I'm spoiled. I grew up with the privilege of being raised in a city that has hunger pains for music that summons holy ghosts, intense emotions, and ceremonious body movements even within the inert and impermeable: Baltimore Club Music. This is my music. A genre that propels at 130BPM with enchanting, repetitive vocal melodies, and a powerful thumping bass that thrived at family cookouts, block parties where people danced for their lives, and at clubs like the Paradox where people lost their fucking minds to it. It's a poignant part of my identity—as much as eating crabs is, busting my first nut with a guy, or hitting my first blunt (and of course doing my own musical shit. I mean duh). So, of course, when I went to the Boiler Room TV's Baltimore Club edition which featured James Nasty, Mighty Mark, TT The Artist, and legends Scottie B and DJ Technics, I was simply happy. I was high. I was proud.
My first thought when I heard about the Boiler Room Baltimore Club edition was how the fuck did this get to Brooklyn, on this medium, traveling hundreds of miles to me even when I thought I left it behind? I just moved to Brooklyn and felt home sick as hell and there it was, Baltimore Club at its finest, illuminated by such a grand musical platform like Boiler Room for thousands of people to get into and feel what I felt as a child. After thirty years of existing, it's still here and it still resonates. Yes---it wilted a bit. Now in Baltimore, you barely hear it on the radio, at parties, and now there is only a few young Baltimore Club music producers/DJ's that are trying to keep it alive. It did grow and spread to other cities like Philly and Jersey, with great DJ's like Uniique and DJ Sega putting their spin on it. But in Baltimore, it is not what it used to be. It was everywhere, and heard it a billion times during the day in cars, through house windows, and especially on the radio. But no shade, I think it's a lot of reasons: gentrification, radio buyouts, the internet, blah blah. We live in America. Subcultures are murdered all the time. It's all shade and very shameful. Niggas can't have nothing. Not even replications of our own identities. I’m getting angry. Ok OK Ok, Let me take a breath ----------- NAMASTE. So that's why I was so fucking emotional seeing my music so alive that night in the Boiler Room. For one, it’s rare to see the new school and old school together in one night. Shit, even Scottie B said him and DJ Technics haven’t played together since 1989. Also, there was a surprise appearance by two other legends, DJ Amir and Rod Lee. It was too much history in that room and I wondered if the folks at Boiler Room even knew what they was doing for a kid like me. I didn't even care if it sucked. I was going to be content regardless.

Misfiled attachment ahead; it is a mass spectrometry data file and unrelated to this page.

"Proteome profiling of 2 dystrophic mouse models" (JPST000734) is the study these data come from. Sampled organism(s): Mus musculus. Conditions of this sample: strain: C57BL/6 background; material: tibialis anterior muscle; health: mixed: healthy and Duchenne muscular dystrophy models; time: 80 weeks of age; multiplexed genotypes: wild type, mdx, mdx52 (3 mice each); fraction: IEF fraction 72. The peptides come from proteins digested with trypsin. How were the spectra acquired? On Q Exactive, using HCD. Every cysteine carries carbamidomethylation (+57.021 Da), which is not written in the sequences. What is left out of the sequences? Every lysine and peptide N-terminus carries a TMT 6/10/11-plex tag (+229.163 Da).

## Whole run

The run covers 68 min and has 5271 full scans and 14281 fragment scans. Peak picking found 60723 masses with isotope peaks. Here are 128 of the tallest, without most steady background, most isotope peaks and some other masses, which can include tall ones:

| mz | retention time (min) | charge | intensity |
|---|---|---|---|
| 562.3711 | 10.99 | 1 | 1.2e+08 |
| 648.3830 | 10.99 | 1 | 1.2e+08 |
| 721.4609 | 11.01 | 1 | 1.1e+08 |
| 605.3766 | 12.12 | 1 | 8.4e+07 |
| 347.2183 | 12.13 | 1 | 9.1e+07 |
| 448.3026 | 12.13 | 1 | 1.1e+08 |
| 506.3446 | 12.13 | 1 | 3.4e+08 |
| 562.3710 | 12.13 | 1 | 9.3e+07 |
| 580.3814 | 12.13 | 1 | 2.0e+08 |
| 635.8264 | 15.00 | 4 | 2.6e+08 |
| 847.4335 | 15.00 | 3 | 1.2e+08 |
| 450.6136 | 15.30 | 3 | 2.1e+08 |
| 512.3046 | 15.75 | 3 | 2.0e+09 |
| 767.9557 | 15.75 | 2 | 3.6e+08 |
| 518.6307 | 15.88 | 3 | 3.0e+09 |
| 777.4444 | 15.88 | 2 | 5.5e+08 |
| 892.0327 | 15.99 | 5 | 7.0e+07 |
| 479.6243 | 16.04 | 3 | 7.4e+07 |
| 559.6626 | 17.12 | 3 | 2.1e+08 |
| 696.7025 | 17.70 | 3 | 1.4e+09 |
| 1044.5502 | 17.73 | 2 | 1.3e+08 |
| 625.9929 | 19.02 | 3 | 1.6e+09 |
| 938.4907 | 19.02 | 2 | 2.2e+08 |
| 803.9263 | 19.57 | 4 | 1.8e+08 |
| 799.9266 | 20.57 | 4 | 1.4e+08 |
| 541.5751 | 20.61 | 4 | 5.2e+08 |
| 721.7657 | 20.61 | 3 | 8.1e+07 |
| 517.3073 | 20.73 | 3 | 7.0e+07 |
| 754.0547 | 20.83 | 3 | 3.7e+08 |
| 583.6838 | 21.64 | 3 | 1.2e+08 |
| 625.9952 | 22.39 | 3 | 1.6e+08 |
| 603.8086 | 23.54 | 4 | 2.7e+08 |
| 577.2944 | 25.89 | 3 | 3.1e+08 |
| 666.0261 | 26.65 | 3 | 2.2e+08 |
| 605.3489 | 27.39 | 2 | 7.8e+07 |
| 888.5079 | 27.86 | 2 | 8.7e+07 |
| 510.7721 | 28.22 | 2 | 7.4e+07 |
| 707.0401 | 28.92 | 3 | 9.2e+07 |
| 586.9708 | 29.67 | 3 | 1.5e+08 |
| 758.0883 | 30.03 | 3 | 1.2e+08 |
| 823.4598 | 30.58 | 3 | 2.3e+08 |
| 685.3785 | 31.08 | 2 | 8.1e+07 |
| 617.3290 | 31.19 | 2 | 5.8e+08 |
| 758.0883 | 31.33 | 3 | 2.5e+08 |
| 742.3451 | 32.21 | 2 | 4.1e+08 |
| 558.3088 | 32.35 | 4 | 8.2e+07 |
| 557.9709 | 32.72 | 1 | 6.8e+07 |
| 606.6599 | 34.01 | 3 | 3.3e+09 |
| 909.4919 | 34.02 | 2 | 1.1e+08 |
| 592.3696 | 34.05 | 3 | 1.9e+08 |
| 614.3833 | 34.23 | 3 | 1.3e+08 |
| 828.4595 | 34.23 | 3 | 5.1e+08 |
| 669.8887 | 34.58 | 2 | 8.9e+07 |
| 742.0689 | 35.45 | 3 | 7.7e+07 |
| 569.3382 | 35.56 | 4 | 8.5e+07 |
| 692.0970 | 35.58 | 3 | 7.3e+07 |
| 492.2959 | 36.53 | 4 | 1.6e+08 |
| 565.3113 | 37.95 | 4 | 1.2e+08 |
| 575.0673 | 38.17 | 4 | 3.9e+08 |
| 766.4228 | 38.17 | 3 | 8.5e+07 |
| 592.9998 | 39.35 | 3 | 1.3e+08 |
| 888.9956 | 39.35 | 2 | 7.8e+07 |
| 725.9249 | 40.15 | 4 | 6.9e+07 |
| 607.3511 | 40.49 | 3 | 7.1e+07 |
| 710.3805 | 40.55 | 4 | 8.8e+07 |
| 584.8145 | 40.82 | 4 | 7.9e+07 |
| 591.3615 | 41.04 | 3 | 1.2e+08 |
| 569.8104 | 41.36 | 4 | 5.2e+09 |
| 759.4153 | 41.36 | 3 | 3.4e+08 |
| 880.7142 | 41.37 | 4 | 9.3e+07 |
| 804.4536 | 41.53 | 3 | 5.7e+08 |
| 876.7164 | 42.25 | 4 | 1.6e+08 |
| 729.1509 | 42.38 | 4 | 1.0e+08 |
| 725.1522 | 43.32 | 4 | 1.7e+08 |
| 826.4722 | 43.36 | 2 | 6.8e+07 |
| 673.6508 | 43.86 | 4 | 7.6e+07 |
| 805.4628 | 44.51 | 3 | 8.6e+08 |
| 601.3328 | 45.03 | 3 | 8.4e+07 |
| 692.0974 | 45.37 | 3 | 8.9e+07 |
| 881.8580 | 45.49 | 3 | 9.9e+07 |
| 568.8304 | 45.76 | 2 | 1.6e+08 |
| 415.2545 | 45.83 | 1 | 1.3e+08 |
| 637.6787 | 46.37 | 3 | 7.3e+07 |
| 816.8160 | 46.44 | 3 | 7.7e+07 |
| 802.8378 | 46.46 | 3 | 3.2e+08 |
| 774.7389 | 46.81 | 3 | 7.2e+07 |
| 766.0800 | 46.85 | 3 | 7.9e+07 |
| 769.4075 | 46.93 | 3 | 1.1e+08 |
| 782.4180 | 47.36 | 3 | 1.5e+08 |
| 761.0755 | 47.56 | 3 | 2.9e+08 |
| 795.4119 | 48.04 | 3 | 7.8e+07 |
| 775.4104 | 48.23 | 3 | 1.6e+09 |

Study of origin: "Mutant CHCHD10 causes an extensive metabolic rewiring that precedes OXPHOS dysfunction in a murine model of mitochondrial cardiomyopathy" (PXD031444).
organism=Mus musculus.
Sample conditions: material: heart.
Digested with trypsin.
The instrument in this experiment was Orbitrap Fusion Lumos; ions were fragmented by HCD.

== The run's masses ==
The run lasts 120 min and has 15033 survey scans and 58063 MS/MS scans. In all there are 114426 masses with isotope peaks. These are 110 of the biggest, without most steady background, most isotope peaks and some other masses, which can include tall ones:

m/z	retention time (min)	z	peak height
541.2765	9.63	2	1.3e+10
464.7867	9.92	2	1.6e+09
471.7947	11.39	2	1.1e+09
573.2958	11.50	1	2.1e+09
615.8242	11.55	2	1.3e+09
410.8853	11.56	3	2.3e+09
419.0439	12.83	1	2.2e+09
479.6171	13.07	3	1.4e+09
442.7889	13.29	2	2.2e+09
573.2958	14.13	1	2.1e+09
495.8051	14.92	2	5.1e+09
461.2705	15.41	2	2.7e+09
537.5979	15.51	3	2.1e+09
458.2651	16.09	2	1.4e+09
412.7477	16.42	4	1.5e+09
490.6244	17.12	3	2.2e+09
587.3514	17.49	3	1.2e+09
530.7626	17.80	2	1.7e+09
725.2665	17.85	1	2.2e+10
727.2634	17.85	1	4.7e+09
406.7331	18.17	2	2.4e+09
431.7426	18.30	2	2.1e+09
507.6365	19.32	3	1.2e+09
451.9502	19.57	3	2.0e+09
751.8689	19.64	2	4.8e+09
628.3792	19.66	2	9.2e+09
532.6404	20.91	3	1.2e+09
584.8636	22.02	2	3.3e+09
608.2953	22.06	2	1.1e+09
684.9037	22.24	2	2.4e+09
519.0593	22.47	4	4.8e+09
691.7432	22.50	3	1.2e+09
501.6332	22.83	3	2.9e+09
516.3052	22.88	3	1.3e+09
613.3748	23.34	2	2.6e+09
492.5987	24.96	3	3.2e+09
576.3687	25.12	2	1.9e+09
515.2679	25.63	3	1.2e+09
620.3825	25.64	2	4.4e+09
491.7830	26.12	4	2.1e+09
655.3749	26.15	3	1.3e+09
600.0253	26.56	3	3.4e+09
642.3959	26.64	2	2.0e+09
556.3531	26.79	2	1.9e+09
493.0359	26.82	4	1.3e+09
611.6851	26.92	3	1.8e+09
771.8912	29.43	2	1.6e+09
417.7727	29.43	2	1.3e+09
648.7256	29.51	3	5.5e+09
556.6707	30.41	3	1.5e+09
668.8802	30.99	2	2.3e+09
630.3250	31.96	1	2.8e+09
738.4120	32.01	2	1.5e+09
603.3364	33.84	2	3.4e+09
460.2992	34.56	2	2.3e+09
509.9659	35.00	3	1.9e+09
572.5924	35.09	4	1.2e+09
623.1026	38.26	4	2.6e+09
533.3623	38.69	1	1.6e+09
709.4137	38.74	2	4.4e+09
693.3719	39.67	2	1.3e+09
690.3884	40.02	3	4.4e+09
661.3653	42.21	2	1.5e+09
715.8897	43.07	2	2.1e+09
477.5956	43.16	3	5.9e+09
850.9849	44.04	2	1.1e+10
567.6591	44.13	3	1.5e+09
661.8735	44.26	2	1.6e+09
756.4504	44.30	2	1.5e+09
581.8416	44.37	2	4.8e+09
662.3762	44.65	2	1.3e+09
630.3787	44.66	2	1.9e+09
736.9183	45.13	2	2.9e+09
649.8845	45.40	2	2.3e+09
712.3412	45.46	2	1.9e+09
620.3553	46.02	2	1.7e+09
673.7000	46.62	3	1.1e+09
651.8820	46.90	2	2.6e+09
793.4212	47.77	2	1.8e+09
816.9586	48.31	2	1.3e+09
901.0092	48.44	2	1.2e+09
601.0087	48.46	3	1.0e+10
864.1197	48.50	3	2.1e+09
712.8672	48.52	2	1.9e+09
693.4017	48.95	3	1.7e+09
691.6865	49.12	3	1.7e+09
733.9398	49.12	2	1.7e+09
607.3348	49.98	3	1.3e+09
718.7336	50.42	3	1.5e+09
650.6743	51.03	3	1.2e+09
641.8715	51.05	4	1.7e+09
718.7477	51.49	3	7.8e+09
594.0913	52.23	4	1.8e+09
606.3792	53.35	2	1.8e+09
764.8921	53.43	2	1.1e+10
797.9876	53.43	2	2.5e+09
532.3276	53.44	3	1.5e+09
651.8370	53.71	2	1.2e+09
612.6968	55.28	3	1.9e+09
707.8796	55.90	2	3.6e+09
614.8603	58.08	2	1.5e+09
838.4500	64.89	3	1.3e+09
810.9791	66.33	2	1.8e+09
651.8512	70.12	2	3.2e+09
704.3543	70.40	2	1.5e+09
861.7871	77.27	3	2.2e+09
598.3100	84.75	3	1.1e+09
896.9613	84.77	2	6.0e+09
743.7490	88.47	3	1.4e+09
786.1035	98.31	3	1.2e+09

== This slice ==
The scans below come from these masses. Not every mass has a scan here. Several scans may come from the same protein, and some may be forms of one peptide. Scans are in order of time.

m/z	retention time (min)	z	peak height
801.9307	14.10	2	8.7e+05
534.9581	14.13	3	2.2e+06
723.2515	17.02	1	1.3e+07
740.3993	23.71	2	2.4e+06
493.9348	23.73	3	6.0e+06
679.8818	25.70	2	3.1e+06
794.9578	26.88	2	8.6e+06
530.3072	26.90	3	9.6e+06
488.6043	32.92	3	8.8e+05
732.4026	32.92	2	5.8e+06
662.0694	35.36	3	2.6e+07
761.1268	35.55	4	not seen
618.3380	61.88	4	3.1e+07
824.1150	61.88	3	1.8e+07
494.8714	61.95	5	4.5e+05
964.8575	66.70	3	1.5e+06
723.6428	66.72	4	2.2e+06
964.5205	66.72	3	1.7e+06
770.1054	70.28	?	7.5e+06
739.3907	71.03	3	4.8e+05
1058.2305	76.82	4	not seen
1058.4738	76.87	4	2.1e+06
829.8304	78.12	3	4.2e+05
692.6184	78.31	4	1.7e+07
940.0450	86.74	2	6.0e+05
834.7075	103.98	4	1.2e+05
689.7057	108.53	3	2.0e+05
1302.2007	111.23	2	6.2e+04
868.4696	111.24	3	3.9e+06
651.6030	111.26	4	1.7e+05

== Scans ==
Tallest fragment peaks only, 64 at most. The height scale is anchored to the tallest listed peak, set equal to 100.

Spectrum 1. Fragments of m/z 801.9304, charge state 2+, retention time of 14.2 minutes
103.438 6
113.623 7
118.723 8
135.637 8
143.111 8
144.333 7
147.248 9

But it didn't suck at all that night. Everybody went the fuck off on their sets. You could tell that all the DJs was feeling too damn good to play anything that slacked. James Nasty went first and slayed, playing tracks from yours truly, to Schwarz’s “Lose Your Mind”, to old school classics like “Peanut Butter Jelly Time.” His set started off soft and nostalgic but in the end it was very aggressive, playing tracks like “Work” by A$AP Ferg mixed with crazed Lil John ad libs. Mighty Mark set was full of Baltimore pride. A lot of his tracks referenced the Baltimore scenery, neighborhoods, and terminology by playing tracks like "Baltimore Up in This Bitch" and a track that shouted out Cherry Hill nonstop. TT, of course, brought in her take of Baltimore Club with her empowering femme liberating tracks like "Pussy Ate" which had people gasping for glory! Then legend Scottie B, came on with so much confidence when his set began. He fucked it up. His set had attitude and guttah vibes with tracks like Soulja Boy's “Turn My Swag On” and Three 6's “Tear Da Club Up.” DJ Technics ended with a set of that Baltimore Club/ House hybrid, full classicism, which was very, very smooth. People was losing it. Everyone was drenched in sweat and everybody’s hair was in an electrified frizz from the power of these DJ’s. Every time I looked into someone’s eyes, they were wide and joyful. Everybody was connected, not just by sweat that they were dripping on others, but by being on the same musical metaphysical drug, feeling the same high, liberated by the provocation of the soundwaves of my city.
It was a beauty. I was up and down with emotions the entire night. A lot of my Baltimore music friends were in the building and it felt like I was at home. It made me not want to leave the sound behind as I see many rappers or singers from Baltimore do. (Side note: I wish there were more female and queer DJ's doing Baltimore club too.) It's important to me that I carry on the sound til I die because Baltimore needs an authentic mascot for this distinctive expression and voice. Secondly, it's obvious that people still lust for it. The whole room was crazy during the event and it ranged from younger people to older, black, white, and many other types of people who rejoiced in this musical goodness. And I also feel like a lot of DJ’s outside of Baltimore are fucking wack. They have good taste but I think most of them are selfish and don't really get that you have to make people want to dance. They play music to boost their egos and to be “cool”. If they do play localized music like Baltimore Club, they don’t do it right, and it doesn’t feel genuine. I go to a lot of parties and don't really ever feel enticed to dance. But at the Boiler Room that night, all vibes felt authentic. I was provoked to move nonstop and, mind you, I was on no drugs at all. I didn't need it.
-Abdu Ali: @AbduAli